The theatre hosts concerts of classical music, chamber operatic works, and evening of vocal music. In fact, one excursion offered was a formal attire, evening gala with concert and folkoric dances for those willing to part with a not insignificant ticket price! This astonishing theatre is but one work of art and one room of this breathtaking palace.
Our ship offered a FORMAL evening excursion to the Yusupov Palace for a concert and performance by local artists probably assembled for ship passengers only, but it was quite expensive. When we, hopefully, return to St. Petersburg by ship, I would like to attend this performance and I am sure it will be a night to remember.
There is a small but well-stocked gift shop in the palace which sells many nice souvenirs and of course, I could not pass this up. One of the items I purchased would a full color brochure detailing the history and treasures of the Yusupov Palace.
Our tour arrived early, just after 9am but not early enough to beat the crowd.
A magnificent palace, renovated 10 years ago to restore it back to original condition, it represents the indulgence of the Russian czars.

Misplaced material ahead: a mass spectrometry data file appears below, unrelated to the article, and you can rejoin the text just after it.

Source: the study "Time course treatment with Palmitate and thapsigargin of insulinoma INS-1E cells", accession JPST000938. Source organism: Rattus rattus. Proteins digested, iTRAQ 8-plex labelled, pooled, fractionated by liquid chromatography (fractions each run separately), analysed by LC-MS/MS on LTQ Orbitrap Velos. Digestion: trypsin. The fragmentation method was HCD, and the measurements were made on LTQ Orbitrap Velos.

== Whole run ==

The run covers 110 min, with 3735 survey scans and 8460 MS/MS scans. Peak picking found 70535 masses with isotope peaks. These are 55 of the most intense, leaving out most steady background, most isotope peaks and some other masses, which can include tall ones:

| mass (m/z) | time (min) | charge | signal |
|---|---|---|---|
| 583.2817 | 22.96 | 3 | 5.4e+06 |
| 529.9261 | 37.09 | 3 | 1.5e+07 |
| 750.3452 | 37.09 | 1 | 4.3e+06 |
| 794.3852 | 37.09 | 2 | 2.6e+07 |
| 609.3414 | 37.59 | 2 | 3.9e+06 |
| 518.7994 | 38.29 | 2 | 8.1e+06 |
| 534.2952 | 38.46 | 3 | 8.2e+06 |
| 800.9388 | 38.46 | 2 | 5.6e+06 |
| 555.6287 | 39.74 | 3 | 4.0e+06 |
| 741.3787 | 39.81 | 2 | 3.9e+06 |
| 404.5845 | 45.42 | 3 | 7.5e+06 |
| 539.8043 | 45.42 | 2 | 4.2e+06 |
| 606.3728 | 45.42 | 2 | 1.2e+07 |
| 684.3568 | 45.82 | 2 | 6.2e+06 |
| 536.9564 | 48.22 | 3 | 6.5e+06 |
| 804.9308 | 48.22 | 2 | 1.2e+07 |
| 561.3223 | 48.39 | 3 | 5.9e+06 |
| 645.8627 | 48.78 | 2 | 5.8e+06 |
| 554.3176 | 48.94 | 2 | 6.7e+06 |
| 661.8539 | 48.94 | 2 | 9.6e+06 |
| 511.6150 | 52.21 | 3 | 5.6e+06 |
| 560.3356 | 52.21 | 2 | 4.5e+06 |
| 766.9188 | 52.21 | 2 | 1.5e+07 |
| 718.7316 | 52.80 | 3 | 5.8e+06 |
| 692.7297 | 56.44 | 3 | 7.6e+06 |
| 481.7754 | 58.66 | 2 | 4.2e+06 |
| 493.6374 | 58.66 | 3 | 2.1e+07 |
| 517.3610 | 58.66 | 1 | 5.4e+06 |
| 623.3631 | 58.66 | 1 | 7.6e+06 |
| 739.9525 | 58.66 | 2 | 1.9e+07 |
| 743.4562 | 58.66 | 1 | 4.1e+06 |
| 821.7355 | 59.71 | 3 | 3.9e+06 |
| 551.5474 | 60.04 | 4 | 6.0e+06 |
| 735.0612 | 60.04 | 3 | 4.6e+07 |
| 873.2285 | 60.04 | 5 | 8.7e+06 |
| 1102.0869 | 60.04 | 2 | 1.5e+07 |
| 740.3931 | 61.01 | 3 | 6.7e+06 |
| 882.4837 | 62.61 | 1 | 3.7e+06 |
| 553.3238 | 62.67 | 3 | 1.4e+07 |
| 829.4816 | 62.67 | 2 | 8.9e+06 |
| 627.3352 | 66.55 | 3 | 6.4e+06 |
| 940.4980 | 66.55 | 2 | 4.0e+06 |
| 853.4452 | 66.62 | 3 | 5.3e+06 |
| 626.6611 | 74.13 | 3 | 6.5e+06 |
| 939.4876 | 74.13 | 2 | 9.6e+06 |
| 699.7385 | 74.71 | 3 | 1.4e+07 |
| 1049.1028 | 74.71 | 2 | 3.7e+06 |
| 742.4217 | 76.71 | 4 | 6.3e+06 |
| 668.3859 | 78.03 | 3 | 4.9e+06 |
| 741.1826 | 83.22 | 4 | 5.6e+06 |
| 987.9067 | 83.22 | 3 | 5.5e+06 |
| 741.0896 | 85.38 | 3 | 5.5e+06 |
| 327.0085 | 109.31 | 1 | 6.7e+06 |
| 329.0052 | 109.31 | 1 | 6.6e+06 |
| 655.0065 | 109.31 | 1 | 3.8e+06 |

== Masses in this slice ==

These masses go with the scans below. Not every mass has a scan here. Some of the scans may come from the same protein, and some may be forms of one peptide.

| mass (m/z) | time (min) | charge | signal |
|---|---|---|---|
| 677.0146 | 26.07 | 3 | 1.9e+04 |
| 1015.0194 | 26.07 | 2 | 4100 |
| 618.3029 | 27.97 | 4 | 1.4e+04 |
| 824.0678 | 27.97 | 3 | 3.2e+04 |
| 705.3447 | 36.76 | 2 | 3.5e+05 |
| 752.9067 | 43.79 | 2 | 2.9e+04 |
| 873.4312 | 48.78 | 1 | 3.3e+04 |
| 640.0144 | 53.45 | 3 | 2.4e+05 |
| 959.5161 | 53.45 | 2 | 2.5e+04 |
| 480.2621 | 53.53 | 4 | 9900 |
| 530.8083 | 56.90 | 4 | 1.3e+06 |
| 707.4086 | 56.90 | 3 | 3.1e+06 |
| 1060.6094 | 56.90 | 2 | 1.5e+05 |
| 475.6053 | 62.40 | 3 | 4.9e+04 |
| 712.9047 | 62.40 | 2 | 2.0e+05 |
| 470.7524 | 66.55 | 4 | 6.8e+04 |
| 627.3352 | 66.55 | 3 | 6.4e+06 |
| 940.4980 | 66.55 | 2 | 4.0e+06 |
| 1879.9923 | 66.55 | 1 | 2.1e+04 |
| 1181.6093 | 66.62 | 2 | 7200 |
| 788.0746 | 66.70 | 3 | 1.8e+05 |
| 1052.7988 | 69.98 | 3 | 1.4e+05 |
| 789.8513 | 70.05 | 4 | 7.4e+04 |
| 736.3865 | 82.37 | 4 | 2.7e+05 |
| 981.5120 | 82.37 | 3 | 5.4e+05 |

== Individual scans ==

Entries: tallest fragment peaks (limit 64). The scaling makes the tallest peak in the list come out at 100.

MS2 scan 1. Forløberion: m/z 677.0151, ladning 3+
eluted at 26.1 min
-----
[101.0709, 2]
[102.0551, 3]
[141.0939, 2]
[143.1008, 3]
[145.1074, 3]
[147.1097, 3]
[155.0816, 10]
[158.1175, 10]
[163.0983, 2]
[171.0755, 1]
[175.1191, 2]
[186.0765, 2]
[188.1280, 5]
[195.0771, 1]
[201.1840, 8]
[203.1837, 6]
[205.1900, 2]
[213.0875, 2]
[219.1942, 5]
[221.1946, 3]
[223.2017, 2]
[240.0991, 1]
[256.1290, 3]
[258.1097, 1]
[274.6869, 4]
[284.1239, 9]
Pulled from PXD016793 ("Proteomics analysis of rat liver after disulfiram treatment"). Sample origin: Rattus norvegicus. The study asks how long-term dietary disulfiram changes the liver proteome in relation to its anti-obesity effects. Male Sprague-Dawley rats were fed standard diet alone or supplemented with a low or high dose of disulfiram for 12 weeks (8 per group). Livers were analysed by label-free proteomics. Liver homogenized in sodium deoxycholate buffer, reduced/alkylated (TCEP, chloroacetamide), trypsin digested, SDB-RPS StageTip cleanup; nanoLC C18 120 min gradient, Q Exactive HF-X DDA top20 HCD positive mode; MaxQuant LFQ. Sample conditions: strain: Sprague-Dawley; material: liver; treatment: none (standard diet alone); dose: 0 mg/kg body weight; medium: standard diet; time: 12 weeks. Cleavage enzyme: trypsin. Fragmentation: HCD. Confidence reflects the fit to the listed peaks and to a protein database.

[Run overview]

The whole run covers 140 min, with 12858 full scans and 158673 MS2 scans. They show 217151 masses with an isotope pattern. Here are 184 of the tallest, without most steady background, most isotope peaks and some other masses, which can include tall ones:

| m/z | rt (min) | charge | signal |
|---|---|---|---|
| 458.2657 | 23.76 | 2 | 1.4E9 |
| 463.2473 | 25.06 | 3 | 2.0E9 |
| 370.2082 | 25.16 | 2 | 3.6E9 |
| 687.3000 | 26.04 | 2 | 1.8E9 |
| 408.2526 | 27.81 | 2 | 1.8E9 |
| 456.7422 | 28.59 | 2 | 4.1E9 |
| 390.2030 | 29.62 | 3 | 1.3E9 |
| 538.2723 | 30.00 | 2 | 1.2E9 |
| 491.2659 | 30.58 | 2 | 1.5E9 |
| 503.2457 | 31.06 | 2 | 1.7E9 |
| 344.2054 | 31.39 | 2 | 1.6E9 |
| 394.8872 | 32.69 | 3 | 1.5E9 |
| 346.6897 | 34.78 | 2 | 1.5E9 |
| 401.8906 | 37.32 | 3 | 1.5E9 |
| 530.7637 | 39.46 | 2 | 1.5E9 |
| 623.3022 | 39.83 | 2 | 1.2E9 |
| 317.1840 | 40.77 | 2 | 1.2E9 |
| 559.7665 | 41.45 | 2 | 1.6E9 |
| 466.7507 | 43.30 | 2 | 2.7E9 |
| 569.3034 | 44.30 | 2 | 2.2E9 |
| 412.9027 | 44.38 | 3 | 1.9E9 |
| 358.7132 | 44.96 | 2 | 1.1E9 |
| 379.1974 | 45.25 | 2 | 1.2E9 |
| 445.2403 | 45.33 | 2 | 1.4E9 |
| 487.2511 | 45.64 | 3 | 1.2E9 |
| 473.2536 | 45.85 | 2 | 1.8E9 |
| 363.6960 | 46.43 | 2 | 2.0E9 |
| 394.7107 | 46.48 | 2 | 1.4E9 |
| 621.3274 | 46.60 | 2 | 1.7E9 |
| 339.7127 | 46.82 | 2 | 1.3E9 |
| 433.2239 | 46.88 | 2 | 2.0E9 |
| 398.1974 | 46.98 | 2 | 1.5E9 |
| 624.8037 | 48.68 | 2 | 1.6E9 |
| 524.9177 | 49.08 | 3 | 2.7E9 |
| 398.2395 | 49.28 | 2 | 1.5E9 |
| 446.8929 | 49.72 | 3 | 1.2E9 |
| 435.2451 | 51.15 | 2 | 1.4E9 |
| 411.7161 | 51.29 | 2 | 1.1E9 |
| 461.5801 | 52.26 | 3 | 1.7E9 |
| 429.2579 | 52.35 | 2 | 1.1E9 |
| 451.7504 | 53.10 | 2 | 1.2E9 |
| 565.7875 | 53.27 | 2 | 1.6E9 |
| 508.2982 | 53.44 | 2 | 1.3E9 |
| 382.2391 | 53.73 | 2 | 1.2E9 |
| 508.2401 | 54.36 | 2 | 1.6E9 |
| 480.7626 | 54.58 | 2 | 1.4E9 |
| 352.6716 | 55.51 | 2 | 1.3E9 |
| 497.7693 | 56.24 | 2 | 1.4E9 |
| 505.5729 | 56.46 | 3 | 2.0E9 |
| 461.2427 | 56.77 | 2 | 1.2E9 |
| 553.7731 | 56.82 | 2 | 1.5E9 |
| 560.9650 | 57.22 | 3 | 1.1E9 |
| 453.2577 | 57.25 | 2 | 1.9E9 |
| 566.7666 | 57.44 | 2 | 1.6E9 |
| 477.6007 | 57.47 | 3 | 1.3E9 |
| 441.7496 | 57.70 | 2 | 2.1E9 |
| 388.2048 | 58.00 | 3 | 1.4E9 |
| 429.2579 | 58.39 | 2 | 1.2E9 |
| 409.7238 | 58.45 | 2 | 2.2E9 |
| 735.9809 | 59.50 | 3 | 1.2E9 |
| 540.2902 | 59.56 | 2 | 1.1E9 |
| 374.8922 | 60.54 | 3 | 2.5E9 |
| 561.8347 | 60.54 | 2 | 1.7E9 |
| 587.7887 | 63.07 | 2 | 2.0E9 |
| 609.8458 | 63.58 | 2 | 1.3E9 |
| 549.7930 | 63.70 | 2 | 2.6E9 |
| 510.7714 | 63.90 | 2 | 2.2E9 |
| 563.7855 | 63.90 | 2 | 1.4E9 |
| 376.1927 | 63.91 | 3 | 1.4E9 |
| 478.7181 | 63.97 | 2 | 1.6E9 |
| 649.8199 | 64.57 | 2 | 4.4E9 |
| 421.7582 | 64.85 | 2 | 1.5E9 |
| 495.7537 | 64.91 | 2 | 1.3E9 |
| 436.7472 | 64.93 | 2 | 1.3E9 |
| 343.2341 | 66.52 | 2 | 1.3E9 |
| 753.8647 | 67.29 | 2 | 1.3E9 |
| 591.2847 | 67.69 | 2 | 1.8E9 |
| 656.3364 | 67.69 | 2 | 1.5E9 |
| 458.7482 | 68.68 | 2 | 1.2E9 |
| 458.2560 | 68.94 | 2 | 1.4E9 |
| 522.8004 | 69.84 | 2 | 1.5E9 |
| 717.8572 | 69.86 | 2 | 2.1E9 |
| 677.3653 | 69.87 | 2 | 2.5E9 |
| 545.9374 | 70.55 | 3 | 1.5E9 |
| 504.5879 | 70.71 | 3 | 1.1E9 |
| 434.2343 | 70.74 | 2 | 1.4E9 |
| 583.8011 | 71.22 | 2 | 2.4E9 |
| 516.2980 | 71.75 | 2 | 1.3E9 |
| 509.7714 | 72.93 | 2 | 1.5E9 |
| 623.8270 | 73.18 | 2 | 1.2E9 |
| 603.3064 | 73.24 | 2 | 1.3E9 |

The Palace is nearly 1 km in circumference, do not expect to see all of it.
Open 10am to 6pm, last admission 5pm. Closed Tuesdays and last Monday of every month.
Walls, Ceilings and Windows all catch your eye as you walk through the rooms open for public viewing within Catherines Palace.
Do not forget to look at the floor, often there is amazing workmanship to match the decorative walls & ceilings.
As preparation to my trip to Saint Petersburg I had read some travel guides, and I did know that there was great architecture to see in this city.
But is really overwhelming, all those beautiful buildings and Palaces.
Just a hundred metres from my Hostel there was the beautiful Vorontsov Palace.
It is (was) not open for the public.
This Palace was used as a military school from 1810 till 1918. Nowadays it houses the Military Academy Soevorov. It was designed by Bartolomeo Rastrelli.
Again, another fantastic huge room beautifully decorated. Something you would rarely see in modern day buildings. Everywhere I looked there was something special in this room.
To think that we only visited 8 or10 rooms in the Hermitage, such an amazing Palace.